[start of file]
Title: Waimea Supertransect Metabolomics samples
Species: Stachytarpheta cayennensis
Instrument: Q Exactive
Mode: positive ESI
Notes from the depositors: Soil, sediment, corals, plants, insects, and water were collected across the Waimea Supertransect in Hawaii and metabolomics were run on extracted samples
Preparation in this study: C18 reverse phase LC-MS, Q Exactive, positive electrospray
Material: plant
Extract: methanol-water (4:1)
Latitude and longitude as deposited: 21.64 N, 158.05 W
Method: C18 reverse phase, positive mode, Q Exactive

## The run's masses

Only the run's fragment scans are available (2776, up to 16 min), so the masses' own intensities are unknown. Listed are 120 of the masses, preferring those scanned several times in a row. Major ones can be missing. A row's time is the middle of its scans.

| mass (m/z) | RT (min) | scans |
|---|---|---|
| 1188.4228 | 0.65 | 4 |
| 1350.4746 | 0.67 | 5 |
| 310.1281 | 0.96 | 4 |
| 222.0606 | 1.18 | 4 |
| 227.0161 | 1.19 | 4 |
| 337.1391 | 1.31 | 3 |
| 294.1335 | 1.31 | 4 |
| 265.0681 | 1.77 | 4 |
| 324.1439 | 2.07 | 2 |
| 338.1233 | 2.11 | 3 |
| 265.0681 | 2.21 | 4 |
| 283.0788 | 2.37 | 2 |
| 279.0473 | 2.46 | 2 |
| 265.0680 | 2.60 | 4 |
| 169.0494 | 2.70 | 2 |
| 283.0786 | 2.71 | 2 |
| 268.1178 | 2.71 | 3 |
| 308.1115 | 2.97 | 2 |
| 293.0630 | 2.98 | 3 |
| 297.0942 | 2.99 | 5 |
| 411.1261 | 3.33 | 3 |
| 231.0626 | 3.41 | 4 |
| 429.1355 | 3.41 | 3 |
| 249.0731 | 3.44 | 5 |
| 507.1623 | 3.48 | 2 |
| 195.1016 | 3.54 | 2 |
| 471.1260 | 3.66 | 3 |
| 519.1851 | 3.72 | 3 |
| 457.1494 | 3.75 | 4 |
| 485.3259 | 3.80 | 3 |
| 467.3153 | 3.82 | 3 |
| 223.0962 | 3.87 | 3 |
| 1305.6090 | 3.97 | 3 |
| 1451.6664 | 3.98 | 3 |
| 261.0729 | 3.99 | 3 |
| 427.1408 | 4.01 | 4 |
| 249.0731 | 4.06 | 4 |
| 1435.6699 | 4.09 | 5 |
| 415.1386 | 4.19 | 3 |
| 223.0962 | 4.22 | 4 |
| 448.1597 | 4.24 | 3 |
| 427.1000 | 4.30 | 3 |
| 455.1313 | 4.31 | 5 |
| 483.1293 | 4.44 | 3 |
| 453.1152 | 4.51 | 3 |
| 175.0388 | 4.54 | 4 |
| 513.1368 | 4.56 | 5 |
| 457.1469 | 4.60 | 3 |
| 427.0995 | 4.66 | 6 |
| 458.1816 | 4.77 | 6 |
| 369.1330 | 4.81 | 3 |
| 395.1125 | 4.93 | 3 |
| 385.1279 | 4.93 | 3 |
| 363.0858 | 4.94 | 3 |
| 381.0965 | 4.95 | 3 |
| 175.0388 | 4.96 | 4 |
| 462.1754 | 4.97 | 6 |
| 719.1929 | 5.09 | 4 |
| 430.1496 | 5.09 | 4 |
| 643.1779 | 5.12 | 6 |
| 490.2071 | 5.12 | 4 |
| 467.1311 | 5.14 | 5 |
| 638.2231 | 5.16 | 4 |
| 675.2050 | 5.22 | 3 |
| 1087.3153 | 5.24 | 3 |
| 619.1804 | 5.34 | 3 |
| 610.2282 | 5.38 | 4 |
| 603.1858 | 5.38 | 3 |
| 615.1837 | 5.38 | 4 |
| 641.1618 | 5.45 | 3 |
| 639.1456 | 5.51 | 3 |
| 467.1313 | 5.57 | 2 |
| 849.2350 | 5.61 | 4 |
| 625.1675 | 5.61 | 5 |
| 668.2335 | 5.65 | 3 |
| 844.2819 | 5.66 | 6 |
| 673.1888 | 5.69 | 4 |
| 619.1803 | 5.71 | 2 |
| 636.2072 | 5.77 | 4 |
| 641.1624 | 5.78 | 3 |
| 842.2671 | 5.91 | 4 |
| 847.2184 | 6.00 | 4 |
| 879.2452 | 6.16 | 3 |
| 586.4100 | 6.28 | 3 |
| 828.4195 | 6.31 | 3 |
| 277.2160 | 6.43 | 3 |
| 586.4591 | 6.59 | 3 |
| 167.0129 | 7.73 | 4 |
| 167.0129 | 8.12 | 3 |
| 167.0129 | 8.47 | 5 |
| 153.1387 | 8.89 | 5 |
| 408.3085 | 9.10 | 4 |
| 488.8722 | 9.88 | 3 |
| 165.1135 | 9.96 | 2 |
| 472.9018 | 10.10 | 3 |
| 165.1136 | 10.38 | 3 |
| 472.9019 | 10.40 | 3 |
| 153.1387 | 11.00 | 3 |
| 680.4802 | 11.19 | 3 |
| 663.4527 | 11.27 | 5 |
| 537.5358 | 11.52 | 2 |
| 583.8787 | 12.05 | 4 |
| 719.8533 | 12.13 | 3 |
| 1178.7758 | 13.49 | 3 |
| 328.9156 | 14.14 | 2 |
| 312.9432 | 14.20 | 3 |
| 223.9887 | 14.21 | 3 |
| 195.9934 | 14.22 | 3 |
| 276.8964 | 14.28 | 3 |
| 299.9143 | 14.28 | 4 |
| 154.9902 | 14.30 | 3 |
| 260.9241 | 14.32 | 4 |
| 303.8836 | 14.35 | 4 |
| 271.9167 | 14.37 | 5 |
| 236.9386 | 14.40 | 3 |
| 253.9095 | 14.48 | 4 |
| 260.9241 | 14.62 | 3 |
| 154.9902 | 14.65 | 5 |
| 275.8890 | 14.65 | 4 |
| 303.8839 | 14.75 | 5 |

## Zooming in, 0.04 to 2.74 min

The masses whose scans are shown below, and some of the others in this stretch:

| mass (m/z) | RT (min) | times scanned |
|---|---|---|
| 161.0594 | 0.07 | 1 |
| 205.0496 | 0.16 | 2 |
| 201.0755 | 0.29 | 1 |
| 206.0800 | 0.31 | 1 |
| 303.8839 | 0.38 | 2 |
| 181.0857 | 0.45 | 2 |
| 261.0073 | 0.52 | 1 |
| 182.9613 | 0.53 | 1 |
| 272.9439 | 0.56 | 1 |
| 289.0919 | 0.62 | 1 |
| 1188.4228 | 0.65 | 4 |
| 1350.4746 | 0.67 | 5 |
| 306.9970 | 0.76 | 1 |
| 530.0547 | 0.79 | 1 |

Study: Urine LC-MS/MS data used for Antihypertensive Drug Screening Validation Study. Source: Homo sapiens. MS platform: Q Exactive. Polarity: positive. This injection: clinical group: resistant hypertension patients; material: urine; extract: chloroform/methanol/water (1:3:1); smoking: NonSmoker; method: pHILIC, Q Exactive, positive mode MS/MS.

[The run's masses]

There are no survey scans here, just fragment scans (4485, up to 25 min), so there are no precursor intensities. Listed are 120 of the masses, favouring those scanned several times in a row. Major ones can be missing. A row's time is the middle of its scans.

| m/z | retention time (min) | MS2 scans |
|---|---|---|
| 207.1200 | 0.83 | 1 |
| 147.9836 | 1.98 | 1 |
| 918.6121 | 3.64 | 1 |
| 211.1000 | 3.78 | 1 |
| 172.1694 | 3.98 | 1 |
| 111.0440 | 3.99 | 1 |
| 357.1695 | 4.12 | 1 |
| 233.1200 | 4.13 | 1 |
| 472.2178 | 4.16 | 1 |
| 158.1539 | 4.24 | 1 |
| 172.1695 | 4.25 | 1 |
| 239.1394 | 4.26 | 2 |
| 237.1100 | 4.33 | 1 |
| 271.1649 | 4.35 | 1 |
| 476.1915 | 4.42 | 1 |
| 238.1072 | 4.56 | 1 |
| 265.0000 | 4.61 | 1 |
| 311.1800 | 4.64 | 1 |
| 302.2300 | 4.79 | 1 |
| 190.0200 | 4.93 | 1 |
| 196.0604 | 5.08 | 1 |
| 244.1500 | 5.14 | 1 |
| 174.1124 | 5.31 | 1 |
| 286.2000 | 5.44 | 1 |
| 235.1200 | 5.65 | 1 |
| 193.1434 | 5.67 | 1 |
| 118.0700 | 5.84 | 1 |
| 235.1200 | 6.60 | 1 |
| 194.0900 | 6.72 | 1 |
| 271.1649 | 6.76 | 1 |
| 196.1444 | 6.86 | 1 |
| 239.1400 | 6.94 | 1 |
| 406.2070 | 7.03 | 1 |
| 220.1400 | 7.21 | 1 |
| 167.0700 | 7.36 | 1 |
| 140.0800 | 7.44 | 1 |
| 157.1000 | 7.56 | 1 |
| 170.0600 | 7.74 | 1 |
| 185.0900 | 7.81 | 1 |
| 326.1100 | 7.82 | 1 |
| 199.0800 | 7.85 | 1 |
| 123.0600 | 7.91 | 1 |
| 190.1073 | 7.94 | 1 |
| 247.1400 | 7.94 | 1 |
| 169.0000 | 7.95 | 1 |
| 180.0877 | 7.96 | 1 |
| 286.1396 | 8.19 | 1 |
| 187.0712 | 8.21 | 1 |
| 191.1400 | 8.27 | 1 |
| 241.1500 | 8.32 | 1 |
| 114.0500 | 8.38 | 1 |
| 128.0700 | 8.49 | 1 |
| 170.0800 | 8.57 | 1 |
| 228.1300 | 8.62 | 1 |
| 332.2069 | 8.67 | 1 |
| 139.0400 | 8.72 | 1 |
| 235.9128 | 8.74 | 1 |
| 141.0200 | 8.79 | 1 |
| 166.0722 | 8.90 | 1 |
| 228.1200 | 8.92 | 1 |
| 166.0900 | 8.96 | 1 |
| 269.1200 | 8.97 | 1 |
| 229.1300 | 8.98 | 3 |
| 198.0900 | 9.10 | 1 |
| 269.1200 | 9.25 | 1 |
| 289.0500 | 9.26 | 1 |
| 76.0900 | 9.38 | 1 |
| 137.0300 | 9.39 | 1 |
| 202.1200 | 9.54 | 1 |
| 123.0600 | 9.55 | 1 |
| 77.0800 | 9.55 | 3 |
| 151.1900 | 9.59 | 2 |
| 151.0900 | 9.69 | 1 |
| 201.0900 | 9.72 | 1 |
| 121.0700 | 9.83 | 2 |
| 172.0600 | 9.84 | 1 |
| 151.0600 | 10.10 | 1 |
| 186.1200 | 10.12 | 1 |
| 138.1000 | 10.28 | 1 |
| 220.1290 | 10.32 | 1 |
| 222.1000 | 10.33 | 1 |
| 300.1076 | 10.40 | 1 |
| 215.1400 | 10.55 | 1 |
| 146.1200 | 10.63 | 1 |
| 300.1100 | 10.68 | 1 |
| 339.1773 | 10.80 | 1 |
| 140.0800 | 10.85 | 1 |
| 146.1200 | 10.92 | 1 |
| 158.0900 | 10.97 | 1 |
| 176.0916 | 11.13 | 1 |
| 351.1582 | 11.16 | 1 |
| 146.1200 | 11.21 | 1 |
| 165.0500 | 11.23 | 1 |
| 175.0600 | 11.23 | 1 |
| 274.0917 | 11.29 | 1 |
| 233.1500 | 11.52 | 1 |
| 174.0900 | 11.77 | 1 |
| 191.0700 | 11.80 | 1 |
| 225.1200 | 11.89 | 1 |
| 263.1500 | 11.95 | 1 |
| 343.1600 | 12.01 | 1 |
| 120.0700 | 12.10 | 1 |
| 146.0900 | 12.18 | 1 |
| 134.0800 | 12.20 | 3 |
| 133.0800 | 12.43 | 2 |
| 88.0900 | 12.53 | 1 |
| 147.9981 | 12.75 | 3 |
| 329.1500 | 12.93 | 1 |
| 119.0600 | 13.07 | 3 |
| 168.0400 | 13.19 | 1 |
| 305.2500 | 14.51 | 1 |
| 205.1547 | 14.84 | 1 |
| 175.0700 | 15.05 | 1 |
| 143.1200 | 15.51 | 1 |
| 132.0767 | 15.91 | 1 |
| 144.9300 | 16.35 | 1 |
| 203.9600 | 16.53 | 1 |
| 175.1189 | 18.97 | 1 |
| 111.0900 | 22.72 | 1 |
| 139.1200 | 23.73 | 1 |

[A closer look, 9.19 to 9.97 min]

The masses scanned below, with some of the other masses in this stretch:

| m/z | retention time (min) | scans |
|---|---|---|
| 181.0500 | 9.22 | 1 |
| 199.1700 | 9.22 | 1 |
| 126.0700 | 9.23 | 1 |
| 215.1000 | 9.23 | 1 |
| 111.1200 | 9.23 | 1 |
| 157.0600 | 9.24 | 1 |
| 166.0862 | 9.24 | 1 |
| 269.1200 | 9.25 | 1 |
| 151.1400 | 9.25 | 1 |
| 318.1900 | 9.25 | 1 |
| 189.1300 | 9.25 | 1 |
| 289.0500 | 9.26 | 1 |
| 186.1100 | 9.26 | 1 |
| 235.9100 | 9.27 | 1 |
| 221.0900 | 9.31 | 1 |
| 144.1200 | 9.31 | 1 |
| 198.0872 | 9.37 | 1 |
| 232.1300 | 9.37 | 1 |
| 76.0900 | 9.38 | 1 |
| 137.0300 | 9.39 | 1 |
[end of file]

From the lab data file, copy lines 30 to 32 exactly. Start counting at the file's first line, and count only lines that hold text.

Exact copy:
| 283.0786 | 2.71 | 2 |
| 268.1178 | 2.71 | 3 |
| 308.1115 | 2.97 | 2 |